This study, which is currently being expanded to include more high schools, showed that, “if teenagers can hold onto a long view, they can soldier through immediate mortifications at the cafeteria lunch table. The takeaway: You are not doomed to be excluded forever. Neither your personality nor that of your tormentor’s is frozen.”

Although in the study adults played very small roles, it is clear that even the smallest amount of supportive messaging can be exactly what a developing teen needs. Telling our girls that things do get better, people can change (including themselves), and that everybody has the capacity for kindness can likely hold an impact far stronger than we might think.

Help girls foster real friendships

The phrase “quality over quantity” is used pretty often in our lives, usually given as advice about keeping or giving away material belongings. But as girls get older and the social landscape changes, this phrase can also be applied to friendships. Often, the quantity of people seated at the lunch table, “likes” on a social media post, and even birthday party attendees are viewed as social currency: the higher the better.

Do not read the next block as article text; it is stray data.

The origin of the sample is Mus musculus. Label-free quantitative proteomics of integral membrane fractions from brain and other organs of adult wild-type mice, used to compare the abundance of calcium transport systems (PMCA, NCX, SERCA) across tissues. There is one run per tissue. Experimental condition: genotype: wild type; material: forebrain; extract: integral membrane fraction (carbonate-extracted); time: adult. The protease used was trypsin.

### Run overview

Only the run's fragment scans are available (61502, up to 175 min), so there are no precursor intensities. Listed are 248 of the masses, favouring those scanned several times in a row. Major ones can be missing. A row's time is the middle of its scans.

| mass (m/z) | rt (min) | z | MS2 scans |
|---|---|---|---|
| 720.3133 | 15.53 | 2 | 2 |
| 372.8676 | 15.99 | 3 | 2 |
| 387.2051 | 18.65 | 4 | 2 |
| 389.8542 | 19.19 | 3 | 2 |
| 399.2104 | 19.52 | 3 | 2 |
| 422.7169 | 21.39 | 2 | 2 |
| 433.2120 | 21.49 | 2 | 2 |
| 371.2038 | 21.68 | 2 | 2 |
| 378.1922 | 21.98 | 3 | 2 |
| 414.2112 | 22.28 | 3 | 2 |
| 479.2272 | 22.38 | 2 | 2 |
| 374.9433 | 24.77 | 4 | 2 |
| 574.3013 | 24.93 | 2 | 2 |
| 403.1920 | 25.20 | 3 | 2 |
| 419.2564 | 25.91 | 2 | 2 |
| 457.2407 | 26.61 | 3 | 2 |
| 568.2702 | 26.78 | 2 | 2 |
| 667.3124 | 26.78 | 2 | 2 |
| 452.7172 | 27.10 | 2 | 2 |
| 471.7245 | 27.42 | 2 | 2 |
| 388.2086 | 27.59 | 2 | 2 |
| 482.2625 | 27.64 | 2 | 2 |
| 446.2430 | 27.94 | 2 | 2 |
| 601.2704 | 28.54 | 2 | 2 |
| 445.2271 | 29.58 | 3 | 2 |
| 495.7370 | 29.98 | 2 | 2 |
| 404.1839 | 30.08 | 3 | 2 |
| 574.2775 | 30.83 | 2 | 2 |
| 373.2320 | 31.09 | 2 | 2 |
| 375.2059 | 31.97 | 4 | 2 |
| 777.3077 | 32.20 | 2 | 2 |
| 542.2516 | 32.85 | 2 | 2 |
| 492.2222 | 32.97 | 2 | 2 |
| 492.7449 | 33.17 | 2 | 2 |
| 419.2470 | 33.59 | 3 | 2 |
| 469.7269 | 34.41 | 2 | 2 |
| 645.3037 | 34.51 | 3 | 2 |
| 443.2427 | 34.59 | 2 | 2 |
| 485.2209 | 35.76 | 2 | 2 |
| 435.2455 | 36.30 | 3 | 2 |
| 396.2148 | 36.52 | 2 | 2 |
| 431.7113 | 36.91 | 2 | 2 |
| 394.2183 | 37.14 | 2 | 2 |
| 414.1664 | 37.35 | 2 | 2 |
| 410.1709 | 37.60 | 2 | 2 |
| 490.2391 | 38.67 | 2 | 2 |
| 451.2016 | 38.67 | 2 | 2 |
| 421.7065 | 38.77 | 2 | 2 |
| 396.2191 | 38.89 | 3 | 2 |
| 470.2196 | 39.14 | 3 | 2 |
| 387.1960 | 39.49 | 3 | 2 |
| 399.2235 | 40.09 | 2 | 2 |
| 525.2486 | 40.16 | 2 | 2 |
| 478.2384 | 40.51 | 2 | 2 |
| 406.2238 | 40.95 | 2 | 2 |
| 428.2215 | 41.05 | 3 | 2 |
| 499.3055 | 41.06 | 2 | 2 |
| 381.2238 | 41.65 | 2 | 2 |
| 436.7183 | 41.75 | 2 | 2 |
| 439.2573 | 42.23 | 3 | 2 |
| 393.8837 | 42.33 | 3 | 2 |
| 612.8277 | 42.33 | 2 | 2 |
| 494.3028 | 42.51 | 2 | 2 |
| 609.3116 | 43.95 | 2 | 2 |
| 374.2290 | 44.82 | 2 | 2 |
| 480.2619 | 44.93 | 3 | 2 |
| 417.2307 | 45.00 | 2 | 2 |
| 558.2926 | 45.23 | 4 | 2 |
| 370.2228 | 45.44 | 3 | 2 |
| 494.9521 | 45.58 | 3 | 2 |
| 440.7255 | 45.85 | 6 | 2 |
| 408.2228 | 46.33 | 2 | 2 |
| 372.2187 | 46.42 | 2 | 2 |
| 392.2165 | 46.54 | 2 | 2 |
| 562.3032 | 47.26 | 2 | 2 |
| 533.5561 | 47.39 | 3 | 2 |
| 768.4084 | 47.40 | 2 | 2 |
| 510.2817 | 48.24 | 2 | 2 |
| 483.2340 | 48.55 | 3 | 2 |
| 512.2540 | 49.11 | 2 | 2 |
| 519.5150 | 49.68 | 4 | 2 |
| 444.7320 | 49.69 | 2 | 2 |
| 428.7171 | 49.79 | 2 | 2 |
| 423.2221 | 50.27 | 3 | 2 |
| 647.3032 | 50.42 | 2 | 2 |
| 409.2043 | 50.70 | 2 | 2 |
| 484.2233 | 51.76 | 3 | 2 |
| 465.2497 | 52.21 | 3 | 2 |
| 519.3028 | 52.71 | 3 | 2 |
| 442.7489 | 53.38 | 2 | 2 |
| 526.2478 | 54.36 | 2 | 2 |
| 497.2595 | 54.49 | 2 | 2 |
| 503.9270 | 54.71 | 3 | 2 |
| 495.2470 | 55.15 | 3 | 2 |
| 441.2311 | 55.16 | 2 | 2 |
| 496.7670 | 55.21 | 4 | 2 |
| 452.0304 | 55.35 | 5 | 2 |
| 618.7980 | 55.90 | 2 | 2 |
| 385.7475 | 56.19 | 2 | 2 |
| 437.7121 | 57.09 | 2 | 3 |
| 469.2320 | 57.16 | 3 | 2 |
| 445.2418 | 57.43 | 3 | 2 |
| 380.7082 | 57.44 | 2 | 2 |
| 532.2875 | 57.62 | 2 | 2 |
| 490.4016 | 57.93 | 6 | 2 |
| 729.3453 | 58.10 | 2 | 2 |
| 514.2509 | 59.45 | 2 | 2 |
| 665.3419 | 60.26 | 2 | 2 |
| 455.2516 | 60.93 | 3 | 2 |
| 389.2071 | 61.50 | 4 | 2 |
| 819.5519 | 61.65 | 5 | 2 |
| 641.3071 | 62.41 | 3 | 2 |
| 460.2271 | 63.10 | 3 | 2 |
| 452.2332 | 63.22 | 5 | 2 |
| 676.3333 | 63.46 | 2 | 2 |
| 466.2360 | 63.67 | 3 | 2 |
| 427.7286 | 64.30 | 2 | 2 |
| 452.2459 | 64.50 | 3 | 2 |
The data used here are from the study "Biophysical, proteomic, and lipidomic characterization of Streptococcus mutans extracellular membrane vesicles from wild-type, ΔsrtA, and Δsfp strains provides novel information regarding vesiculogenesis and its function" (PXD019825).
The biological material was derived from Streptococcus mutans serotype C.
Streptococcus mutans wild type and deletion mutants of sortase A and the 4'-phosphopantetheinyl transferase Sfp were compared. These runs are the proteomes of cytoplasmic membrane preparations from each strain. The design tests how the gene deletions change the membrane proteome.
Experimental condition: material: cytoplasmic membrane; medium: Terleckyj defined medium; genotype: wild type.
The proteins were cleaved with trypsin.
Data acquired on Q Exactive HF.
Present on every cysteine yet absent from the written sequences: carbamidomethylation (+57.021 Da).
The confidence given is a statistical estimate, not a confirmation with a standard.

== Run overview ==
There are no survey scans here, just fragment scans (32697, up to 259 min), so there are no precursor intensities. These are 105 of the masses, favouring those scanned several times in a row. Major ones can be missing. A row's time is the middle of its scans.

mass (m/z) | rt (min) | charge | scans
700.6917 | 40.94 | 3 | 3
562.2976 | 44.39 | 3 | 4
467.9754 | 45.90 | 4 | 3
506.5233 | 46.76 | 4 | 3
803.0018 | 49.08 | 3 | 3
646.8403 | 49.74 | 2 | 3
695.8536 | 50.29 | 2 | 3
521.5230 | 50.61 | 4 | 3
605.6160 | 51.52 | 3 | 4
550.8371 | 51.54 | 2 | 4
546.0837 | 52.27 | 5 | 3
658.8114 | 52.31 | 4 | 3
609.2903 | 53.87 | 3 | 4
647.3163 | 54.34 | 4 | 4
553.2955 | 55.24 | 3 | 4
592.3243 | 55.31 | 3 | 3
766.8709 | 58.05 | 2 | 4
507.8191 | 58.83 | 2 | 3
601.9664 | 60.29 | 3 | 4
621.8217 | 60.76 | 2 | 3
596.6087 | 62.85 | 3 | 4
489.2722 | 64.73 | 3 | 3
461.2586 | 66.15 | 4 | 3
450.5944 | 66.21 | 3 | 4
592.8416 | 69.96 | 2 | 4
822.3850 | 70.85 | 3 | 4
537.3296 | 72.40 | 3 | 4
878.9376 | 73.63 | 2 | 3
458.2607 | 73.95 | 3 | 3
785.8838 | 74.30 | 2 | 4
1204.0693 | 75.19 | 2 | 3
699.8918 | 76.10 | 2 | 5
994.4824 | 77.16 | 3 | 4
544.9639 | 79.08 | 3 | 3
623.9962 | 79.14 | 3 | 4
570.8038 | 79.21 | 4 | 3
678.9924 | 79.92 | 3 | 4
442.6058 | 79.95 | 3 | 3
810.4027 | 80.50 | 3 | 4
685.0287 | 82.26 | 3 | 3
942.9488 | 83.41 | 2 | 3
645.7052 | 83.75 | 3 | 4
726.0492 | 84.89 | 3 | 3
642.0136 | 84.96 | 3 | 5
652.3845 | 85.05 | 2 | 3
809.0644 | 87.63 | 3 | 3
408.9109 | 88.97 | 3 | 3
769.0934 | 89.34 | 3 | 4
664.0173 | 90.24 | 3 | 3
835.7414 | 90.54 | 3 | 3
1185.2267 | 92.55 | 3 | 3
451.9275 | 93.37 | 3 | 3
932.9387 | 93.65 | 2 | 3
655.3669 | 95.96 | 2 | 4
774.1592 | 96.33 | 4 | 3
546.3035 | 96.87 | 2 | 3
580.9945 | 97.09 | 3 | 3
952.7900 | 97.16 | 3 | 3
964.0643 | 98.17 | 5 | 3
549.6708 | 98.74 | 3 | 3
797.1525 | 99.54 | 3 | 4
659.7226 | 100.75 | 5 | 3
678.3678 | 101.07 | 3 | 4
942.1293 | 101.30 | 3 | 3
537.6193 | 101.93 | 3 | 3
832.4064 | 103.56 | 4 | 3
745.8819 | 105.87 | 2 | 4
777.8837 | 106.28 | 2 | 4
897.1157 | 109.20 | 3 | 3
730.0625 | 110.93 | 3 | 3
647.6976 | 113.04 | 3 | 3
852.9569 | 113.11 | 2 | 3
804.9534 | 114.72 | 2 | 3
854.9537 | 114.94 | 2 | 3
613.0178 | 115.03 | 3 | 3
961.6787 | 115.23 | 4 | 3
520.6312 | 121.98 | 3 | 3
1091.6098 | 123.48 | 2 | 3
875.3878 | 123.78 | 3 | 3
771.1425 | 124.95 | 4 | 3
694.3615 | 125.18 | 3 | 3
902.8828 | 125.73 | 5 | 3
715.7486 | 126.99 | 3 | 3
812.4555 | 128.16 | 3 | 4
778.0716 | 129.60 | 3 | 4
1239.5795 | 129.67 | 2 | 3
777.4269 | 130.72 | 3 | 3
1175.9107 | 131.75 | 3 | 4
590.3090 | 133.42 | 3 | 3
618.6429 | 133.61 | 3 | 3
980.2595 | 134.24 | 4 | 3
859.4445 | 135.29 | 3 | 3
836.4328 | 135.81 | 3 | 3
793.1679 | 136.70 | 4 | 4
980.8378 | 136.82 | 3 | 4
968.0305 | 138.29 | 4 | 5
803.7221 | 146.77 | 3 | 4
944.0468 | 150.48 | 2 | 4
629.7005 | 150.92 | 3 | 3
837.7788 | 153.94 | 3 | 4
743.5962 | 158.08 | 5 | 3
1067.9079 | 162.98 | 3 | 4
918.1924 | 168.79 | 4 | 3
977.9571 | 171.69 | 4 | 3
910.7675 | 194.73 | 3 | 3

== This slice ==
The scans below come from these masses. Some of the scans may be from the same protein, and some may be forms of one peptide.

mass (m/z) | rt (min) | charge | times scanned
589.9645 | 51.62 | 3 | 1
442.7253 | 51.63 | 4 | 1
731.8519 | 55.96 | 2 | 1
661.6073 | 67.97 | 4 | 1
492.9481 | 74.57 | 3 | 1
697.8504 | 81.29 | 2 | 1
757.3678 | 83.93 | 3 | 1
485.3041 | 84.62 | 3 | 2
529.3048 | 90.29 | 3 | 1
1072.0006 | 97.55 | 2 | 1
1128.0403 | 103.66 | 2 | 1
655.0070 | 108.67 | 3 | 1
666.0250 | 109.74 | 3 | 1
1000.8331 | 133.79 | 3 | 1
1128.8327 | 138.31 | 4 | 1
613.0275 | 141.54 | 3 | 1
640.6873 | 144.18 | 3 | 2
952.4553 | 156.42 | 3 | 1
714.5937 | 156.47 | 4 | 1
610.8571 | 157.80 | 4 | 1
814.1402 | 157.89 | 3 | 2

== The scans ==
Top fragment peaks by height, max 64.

As adults and mentors, we can encourage the girls in our lives to foster and nurture real, quality friendships, so they surround themselves with peers who support and care for them. We can model this idea in our own lives, sharing stories of times when friends were there for us when we needed them most, and how strong the impact of a good friend is to our lives and who we grew up to be.

Educator and author Annie Fox, who partners with Girl Scouts of Northern California for events on friendship and communication, stresses the importance of helping girls determine which people in their lives are true friends, and which aren’t. In her book,  “The Teen Survival Guide to Dating & Relating” (page 132) Annie lays out that real friends:

  • Respect each other’s values
  • Talk openly about what’s on their minds
  • Keep agreements they make